This weed I've been smoking, it's done sent my very soul
This weed I've been smoking, it's done sent my very soul
And nobody could imagine, unless it's another cat who blows


I'm so high, I swear I'm as high as I could
I am so high, I'm as high as I can be
I'm so doggone high, the sun and sky even look low to me
In 1941, New pianist Champion Jack Dupree recorded the first version of a song that had been around New Orleans for a few years and would become something of a drug anthem and an incredibly influential song on countless New Orleans musicians. Junker Blues:
They call, they call me a junker
Cause I'm loaded all the time
I don't use no reefer, I'll be knocked out with that angel wine


Six months, Six months ain't no sentence
And one year ain't no time
They got boys in penitentiary doing from nine to ninety-nine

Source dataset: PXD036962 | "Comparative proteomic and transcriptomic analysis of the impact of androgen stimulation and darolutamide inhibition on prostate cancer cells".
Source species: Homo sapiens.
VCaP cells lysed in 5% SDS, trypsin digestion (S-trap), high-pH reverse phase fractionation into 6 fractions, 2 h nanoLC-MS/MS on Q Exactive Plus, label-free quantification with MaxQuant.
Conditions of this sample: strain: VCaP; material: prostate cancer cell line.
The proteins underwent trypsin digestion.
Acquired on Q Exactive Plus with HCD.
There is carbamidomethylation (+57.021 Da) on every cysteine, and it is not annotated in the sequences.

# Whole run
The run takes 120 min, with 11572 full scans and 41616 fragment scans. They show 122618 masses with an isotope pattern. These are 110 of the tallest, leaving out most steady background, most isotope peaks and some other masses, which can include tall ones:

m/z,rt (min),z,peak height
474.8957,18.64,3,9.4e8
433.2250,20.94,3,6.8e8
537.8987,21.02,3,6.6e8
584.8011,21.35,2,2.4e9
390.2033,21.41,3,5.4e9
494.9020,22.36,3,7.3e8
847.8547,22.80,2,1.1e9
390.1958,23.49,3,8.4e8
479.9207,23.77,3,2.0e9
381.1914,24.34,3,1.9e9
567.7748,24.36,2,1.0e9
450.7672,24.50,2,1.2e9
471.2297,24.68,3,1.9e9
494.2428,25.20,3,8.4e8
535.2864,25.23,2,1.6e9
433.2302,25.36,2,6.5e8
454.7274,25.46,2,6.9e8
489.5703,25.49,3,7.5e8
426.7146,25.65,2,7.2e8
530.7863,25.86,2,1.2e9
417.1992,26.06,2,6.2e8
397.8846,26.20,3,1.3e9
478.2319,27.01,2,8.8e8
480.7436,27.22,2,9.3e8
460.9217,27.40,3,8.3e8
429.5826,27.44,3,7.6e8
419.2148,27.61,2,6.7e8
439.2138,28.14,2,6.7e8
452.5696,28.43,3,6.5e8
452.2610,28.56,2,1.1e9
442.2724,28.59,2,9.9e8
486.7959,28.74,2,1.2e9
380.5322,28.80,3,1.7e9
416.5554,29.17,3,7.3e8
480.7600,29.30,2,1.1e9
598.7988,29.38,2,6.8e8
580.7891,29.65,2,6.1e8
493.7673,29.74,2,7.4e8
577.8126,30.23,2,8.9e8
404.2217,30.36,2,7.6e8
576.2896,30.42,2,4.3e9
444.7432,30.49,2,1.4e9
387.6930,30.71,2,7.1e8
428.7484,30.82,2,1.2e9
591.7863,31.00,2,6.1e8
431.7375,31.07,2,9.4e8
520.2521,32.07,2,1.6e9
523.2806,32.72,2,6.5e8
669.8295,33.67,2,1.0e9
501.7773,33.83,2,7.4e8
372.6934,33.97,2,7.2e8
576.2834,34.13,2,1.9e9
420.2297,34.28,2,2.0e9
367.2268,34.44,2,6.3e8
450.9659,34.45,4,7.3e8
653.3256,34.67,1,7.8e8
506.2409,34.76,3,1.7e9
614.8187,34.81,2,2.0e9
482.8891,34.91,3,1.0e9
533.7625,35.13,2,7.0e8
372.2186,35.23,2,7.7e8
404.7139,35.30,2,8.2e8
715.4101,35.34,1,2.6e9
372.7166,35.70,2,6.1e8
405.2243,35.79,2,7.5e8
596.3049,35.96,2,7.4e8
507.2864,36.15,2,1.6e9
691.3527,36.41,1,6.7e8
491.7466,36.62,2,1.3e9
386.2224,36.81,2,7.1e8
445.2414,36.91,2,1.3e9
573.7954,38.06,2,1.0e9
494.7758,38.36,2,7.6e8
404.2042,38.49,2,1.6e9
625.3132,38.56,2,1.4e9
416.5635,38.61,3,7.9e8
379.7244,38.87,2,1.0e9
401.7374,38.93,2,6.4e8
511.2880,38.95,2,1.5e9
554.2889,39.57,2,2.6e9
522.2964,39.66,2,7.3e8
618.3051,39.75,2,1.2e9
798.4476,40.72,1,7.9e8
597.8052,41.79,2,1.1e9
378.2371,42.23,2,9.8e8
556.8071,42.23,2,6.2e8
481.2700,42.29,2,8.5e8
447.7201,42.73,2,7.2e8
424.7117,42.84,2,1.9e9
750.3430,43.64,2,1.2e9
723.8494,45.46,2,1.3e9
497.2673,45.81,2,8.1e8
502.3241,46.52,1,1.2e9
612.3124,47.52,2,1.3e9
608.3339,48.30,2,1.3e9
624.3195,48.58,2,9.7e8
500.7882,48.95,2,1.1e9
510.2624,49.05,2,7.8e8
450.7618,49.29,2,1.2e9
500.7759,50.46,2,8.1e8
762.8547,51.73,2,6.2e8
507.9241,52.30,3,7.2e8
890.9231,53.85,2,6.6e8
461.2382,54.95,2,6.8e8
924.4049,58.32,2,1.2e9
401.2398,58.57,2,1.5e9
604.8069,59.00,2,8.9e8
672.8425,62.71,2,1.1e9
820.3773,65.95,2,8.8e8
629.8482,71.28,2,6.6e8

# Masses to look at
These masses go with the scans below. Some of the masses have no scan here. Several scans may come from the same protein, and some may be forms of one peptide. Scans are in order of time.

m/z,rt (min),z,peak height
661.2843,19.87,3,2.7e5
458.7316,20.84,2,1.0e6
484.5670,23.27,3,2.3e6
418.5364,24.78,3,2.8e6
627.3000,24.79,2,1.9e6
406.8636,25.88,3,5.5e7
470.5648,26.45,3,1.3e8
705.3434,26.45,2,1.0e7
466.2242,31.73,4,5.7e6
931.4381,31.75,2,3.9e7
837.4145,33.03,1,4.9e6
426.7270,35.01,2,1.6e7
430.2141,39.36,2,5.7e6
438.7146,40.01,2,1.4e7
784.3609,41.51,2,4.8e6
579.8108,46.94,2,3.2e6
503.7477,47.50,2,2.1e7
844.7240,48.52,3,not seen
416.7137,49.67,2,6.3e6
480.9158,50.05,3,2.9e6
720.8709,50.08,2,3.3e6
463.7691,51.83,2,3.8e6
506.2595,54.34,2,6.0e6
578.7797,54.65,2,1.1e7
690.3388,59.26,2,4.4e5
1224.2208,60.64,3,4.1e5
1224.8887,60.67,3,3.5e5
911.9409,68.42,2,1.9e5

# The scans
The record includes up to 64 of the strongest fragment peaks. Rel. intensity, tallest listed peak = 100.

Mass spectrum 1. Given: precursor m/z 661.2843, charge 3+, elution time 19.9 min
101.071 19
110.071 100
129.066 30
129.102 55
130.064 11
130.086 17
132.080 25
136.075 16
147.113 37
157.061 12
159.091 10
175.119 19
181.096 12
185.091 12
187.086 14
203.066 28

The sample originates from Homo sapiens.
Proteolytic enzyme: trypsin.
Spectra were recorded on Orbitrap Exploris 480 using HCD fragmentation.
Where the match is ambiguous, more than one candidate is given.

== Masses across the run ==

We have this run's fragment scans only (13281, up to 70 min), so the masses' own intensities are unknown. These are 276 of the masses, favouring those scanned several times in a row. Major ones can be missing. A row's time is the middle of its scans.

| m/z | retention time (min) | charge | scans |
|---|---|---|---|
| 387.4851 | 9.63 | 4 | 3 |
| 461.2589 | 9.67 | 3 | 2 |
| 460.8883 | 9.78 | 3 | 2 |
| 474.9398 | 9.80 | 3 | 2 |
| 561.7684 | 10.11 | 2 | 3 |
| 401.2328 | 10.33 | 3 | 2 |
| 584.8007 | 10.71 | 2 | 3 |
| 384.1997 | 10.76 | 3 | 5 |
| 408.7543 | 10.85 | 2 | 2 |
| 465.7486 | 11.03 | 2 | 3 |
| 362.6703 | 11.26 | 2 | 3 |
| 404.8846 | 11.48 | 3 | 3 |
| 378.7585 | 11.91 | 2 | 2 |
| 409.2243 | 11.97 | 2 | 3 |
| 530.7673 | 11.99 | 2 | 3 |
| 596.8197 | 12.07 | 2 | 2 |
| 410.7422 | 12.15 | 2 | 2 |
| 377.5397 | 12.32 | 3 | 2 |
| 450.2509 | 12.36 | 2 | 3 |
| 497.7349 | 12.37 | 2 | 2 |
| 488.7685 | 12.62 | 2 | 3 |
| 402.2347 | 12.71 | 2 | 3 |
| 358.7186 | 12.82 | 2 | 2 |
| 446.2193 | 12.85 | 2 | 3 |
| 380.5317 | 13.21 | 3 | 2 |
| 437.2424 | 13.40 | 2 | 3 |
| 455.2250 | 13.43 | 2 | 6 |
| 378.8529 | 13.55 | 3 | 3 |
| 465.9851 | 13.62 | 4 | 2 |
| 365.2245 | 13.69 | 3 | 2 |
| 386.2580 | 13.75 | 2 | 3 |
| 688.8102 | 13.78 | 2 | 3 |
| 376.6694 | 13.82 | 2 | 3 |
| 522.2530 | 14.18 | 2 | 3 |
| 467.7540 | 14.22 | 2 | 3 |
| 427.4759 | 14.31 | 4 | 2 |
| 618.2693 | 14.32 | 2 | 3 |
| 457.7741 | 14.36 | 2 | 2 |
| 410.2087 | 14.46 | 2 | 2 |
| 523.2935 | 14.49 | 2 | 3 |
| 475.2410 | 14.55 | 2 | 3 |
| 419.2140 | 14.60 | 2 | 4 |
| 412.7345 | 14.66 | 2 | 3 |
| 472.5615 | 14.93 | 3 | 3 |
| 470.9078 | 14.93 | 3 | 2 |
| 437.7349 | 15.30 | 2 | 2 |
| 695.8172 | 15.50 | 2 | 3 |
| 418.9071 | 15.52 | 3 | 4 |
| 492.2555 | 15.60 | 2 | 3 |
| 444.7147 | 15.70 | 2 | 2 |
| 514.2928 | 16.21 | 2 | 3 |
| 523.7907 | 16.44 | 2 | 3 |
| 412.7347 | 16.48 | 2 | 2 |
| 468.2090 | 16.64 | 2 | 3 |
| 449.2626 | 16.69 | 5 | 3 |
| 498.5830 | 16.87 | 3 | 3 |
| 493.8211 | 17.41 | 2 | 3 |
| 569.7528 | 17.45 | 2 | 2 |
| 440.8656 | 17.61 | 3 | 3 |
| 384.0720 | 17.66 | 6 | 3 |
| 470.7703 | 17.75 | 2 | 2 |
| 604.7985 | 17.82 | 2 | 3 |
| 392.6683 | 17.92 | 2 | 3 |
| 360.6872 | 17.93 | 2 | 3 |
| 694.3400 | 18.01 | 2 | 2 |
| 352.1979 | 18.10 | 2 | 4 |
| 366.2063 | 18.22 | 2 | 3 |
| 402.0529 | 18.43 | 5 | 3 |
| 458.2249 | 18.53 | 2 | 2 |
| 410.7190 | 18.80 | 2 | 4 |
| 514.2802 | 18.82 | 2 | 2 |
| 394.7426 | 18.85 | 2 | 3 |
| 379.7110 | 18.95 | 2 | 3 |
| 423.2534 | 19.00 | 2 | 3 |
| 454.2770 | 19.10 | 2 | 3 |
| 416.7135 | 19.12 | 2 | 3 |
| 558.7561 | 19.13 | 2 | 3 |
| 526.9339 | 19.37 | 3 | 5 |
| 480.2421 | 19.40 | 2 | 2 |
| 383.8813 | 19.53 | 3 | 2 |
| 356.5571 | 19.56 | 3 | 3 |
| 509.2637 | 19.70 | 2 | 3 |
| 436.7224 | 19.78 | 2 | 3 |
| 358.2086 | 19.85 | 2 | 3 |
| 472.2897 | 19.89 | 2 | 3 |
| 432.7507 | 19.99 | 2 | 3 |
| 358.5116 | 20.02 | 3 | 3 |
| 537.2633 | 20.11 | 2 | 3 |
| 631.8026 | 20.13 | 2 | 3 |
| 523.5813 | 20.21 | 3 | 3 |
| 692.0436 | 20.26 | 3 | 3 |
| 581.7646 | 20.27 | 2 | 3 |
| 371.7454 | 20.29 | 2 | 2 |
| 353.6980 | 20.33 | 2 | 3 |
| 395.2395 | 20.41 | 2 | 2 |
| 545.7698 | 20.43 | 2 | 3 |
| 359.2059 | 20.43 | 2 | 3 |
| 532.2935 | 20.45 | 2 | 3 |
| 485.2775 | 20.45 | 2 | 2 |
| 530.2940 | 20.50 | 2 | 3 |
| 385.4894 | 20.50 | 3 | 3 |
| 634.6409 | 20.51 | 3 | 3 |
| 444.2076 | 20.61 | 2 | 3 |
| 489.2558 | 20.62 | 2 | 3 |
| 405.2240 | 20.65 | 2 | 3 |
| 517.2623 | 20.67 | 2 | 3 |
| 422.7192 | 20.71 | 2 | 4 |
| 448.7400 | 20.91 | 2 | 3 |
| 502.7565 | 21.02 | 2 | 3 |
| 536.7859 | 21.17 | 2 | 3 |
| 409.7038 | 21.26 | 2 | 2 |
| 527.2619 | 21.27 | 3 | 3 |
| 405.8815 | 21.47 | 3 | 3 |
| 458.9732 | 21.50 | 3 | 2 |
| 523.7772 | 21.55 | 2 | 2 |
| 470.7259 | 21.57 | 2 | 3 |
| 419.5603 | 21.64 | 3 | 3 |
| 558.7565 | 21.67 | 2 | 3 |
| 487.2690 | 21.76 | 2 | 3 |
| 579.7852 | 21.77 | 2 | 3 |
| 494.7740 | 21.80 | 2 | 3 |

I was standing, I was standing on the corner
With my reefers in my hand
Upstairs the sergeant took my reefers out of my hand


My brother, my brother used a needle
and my sister sniffed cocaine
I don't use no junk, I'm the nicest boy you ever seen
My mother, my mother she told me
and my father told me too
That that junk is a bad habit, why don't you leave it too?


My sister she even told me
And my grandma told me too
That using junk partner was going to be the death of you
The 1941 storyteller is in denial while his family and the police sergeant try and get him off the junk. That's unlike some of the later versions of the song (many recorded as Junko Partner) where the drug use is openly embraced.

Whether legal or illegal, drugs were a part of the lives of blues musicians and they sang about it. Almost all of the songs recognize the difficulties of a lifestyle that includes drug use. Delusions, harm to your health, time in jail they all show up. And like most blues, it includes trouble caused by women.


Songs:
Dope Head Blues - Victoria Spivey
Willie the Weeper - Frankie "Half-Pint" Jaxon
Weed Smoker's Dream - Harlem Hamfats
Reefer Head Woman - Jazz Gillum
Bucket's Got a Hole in It - Washboard Sam and his Washboard Band
Reefer Hound Blues - Curtis Jones
Junker Blues - Champion Jack Dupree